So, when world commodity prices tumbled in 1997-98 in the wake of the Asian crisis, this actually helped a vigorously expanding U.S. economy, by reducing input costs and dampening upward pressure on the general level of prices. In Canada, however, lower commodity prices caused a deterioration of our terms of trade—the prices we receive for our exports relative to the prices we pay for imports. Between mid-1997 and the end of 1998, the U.S. terms of trade rose by about 3 per cent, while ours fell by close to 5 per cent. This had a negative effect on both our national income and the profitability of our primary sector.

When something like this happens, our floating exchange rate helps us to absorb the consequences. This is not to say that it eliminates the effects of a decline in commodity prices. But it does cushion them, and it facilitates the necessary adjustments in the economy.

In this instance, the external value of the Canadian dollar fell by about 12 per cent between mid-1997 and late 1998, reflecting a drop of some 20 per cent over the same period in the average world price (in U.S. dollars) of the key primary commodities we produce. Because of this movement in our currency, the price of these products in Canadian dollars fell by less than their world price in U.S. dollars, thus reducing the negative impact on our exporters of commodities. Even more important was the incentive that the lower exchange rate provided to Canadian producers and exporters of non-commodity goods and services to expand their sales abroad.

With the exchange rate moving in response to the commodity-price shock, the negative effects were spread out more evenly across the economy and were less pronounced overall than they might otherwise have been. Yes, real GDP growth slowed from 4 per cent in 1997 to 3 per cent in 1998. But it picked up again to 4 ¼ per cent in 1999. Moreover, employment has been rising, and unemployment has continued to fall since 1997. And in response to the acceleration in economic activity and rising commodity prices, the Canadian dollar has strengthened over the past year.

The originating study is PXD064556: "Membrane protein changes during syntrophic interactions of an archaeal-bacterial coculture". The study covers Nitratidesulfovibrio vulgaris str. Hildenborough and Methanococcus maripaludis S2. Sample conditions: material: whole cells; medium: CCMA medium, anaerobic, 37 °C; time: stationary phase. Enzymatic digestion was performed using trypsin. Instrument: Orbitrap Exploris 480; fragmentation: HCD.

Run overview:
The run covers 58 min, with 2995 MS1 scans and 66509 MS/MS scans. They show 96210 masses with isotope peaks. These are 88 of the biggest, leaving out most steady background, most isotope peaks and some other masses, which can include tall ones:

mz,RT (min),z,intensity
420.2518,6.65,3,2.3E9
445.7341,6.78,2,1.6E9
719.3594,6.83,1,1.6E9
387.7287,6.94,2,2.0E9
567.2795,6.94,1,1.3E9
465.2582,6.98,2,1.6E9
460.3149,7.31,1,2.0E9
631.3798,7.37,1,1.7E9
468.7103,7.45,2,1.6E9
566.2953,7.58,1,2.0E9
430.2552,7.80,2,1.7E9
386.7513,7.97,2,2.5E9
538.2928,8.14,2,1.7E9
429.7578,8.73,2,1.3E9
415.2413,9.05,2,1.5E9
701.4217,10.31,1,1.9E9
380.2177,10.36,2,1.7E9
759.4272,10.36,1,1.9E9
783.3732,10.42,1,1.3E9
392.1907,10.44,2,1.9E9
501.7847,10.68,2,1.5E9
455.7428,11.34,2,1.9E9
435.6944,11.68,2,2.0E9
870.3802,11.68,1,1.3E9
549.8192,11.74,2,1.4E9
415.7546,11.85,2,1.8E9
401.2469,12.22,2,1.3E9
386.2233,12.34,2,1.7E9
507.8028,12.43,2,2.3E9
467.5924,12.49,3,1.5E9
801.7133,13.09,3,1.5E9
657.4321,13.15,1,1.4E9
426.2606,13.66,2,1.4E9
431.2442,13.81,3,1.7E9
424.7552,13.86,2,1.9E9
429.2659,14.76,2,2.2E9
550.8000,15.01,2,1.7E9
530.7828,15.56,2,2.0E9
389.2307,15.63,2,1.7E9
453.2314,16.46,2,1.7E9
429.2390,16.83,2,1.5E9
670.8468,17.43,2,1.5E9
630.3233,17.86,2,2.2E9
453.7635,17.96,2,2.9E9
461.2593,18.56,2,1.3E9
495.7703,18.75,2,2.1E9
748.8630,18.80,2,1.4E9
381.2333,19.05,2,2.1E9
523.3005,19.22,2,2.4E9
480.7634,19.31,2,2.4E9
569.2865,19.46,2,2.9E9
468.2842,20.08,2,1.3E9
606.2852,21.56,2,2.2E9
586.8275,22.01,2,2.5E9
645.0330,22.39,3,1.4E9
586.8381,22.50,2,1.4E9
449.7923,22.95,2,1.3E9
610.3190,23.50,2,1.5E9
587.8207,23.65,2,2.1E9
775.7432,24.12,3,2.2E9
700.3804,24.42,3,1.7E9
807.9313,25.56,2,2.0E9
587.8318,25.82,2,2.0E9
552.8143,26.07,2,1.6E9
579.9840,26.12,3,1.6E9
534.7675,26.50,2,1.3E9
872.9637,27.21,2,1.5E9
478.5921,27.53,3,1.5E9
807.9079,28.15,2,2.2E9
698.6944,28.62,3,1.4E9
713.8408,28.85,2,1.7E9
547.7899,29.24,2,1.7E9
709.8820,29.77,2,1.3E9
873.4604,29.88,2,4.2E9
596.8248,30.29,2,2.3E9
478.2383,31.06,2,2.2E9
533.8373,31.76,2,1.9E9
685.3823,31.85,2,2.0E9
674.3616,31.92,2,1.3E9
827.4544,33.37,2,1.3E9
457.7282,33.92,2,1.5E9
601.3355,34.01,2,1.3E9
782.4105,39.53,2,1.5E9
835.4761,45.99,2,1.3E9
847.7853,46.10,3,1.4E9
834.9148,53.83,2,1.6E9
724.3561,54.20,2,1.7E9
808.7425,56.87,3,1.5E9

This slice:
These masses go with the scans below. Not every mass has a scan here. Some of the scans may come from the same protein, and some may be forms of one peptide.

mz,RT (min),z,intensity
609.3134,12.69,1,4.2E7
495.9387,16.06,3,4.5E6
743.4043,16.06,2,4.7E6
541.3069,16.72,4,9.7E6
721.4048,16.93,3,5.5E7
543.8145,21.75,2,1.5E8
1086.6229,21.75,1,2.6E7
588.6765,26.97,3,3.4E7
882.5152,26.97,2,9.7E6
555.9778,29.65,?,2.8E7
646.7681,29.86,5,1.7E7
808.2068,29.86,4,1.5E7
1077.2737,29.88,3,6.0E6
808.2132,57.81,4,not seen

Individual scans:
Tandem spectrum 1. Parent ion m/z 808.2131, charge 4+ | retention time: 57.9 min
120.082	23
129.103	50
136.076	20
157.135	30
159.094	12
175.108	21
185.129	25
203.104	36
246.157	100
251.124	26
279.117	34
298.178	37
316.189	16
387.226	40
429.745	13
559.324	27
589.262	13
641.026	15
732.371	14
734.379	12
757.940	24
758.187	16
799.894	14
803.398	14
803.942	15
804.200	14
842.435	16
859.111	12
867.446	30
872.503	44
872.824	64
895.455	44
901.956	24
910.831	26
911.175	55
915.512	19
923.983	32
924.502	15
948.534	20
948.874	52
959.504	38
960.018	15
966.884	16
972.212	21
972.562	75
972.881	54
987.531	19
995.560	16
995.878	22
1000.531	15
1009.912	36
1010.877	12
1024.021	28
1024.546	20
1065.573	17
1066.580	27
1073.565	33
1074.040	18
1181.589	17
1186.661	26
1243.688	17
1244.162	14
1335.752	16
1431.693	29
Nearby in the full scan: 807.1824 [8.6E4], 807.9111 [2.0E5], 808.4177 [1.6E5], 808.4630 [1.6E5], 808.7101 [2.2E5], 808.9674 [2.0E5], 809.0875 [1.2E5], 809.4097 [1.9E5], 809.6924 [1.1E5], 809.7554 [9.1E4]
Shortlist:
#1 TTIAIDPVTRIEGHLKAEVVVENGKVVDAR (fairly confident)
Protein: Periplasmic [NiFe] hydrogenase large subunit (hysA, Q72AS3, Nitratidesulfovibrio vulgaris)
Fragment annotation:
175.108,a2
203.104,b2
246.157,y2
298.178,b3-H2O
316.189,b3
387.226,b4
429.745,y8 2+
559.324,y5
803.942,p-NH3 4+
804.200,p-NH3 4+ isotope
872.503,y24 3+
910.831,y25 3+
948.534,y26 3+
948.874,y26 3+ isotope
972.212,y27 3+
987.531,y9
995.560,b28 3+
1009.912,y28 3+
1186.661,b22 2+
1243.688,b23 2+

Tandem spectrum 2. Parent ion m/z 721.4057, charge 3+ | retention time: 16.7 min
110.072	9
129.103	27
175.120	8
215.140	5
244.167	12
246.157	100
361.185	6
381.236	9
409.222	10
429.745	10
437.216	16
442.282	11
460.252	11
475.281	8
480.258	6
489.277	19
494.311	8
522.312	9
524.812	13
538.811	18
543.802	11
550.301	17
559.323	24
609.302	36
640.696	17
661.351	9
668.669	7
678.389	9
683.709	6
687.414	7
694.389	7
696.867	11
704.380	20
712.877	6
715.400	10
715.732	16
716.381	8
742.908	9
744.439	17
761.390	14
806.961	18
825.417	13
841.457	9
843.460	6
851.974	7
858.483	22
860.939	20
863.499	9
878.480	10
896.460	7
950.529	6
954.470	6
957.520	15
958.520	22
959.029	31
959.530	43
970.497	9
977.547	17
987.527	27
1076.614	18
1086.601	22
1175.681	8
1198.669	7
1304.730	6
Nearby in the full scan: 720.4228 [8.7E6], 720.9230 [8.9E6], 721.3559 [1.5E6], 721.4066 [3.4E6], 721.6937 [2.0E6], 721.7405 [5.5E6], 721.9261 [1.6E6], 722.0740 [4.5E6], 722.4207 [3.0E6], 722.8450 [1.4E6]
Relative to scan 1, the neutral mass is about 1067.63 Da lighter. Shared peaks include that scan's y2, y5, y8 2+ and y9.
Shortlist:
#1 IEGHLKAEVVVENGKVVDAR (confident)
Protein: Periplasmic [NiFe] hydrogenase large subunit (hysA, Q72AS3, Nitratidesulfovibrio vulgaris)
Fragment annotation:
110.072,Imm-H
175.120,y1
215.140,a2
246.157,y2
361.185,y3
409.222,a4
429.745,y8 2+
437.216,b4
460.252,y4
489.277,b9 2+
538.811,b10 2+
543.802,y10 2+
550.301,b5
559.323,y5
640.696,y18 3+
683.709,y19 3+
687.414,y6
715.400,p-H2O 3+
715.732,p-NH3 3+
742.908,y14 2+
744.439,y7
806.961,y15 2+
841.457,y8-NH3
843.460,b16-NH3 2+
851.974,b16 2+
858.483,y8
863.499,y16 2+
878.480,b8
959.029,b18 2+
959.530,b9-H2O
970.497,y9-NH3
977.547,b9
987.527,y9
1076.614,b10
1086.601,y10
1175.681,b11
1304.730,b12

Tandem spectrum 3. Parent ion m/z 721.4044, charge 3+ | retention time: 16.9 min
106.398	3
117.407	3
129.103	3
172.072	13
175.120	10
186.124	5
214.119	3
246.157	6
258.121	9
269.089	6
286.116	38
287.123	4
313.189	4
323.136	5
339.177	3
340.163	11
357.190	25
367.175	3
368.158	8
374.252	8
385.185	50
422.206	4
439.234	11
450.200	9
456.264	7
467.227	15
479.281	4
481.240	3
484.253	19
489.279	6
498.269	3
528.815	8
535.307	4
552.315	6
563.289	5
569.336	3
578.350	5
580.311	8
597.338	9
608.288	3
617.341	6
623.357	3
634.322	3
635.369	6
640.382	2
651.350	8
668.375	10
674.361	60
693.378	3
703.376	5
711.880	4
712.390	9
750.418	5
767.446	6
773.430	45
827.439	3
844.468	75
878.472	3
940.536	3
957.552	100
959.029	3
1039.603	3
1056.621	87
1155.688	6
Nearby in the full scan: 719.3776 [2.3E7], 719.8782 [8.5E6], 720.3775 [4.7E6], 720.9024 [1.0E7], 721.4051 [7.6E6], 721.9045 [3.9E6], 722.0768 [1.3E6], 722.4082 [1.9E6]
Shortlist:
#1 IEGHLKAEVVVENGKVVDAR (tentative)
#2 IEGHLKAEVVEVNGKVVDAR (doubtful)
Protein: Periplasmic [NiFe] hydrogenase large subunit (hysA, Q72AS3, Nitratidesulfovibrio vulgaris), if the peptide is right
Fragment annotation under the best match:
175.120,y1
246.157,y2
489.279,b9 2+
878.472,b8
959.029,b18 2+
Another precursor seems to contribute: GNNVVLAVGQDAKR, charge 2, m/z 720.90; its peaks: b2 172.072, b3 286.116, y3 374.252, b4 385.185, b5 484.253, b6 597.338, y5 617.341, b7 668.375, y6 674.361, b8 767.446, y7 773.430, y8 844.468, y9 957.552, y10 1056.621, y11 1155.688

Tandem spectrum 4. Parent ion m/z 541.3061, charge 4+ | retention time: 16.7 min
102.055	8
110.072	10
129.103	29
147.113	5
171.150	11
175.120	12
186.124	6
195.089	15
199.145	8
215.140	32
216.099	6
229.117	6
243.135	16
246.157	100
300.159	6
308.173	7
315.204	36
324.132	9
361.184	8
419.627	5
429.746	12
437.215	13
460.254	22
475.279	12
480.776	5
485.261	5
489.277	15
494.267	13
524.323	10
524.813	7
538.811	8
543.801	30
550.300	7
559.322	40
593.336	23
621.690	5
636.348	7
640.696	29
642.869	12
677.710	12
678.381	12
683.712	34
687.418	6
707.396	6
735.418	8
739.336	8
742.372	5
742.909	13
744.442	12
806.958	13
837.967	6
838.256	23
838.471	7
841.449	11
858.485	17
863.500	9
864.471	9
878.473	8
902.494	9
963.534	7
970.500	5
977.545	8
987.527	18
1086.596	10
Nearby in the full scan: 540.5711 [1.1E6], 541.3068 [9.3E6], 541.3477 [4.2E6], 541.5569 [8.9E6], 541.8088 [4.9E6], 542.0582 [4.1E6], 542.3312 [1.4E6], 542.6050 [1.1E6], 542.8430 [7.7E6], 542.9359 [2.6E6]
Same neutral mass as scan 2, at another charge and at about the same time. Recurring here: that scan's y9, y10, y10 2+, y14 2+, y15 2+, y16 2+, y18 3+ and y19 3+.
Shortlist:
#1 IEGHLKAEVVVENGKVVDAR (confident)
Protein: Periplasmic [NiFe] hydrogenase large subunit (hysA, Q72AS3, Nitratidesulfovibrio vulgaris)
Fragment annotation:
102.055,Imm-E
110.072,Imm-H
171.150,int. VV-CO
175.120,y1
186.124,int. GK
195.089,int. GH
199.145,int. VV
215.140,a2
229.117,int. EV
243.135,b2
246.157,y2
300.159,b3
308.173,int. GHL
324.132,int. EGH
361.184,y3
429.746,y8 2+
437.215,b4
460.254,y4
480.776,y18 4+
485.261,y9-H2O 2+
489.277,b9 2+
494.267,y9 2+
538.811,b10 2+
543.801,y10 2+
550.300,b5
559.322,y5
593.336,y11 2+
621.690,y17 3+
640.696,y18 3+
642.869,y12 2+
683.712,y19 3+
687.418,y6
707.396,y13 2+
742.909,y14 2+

The other important characteristic of a floating exchange rate is that it allows us to have a monetary policy that is separate from that of the United States. Typically, economists express this independence as the ability to choose one's own national objective with respect to inflation. I do not find this to be a particularly useful way of looking at autonomy. And I most certainly would not want to suggest that there are serious shortcomings with the present objectives and approach of U.S. monetary policy that would justify pursuing a fundamentally different policy in Canada. In fact, the objectives of monetary policy in our two countries are very similar.

Monetary policy affects the level of aggregate demand in the economy which, in turn, leads to an ultimate effect on prices and the inflation rate. The real essence of pursuing a separate monetary policy is having the option and the ability to respond to fluctuations in demand that are unique to our economy. Let me give you an example from recent Canadian history. It goes back to the sharp fiscal tightening that we had to implement in 1995 in order to turn around our large public sector deficits and mounting indebtedness. Of course, fiscal deficits also had to be reduced in the United States during the 1990s, but the relative tightening has been much less than in Canada.

In any event, the dampening effect on aggregate demand of this dramatic change in Canadian fiscal policy called for easier monetary conditions. As progress was made in restoring fiscal credibility, the Bank of Canada was able to lower its policy rate during 1996-97, to levels well below the comparable U.S. Federal Reserve rate. Both market interest rates and the exchange rate moved down in response, helping to stimulate foreign and domestic demand and so moderate the effects of fiscal restraint on economic activity.

For all these reasons, a flexible exchange rate has an important role to play in an open economy like Canada's.

Let me now turn to the framework for monetary policy that the Bank of Canada has adopted.

Inflation-control targets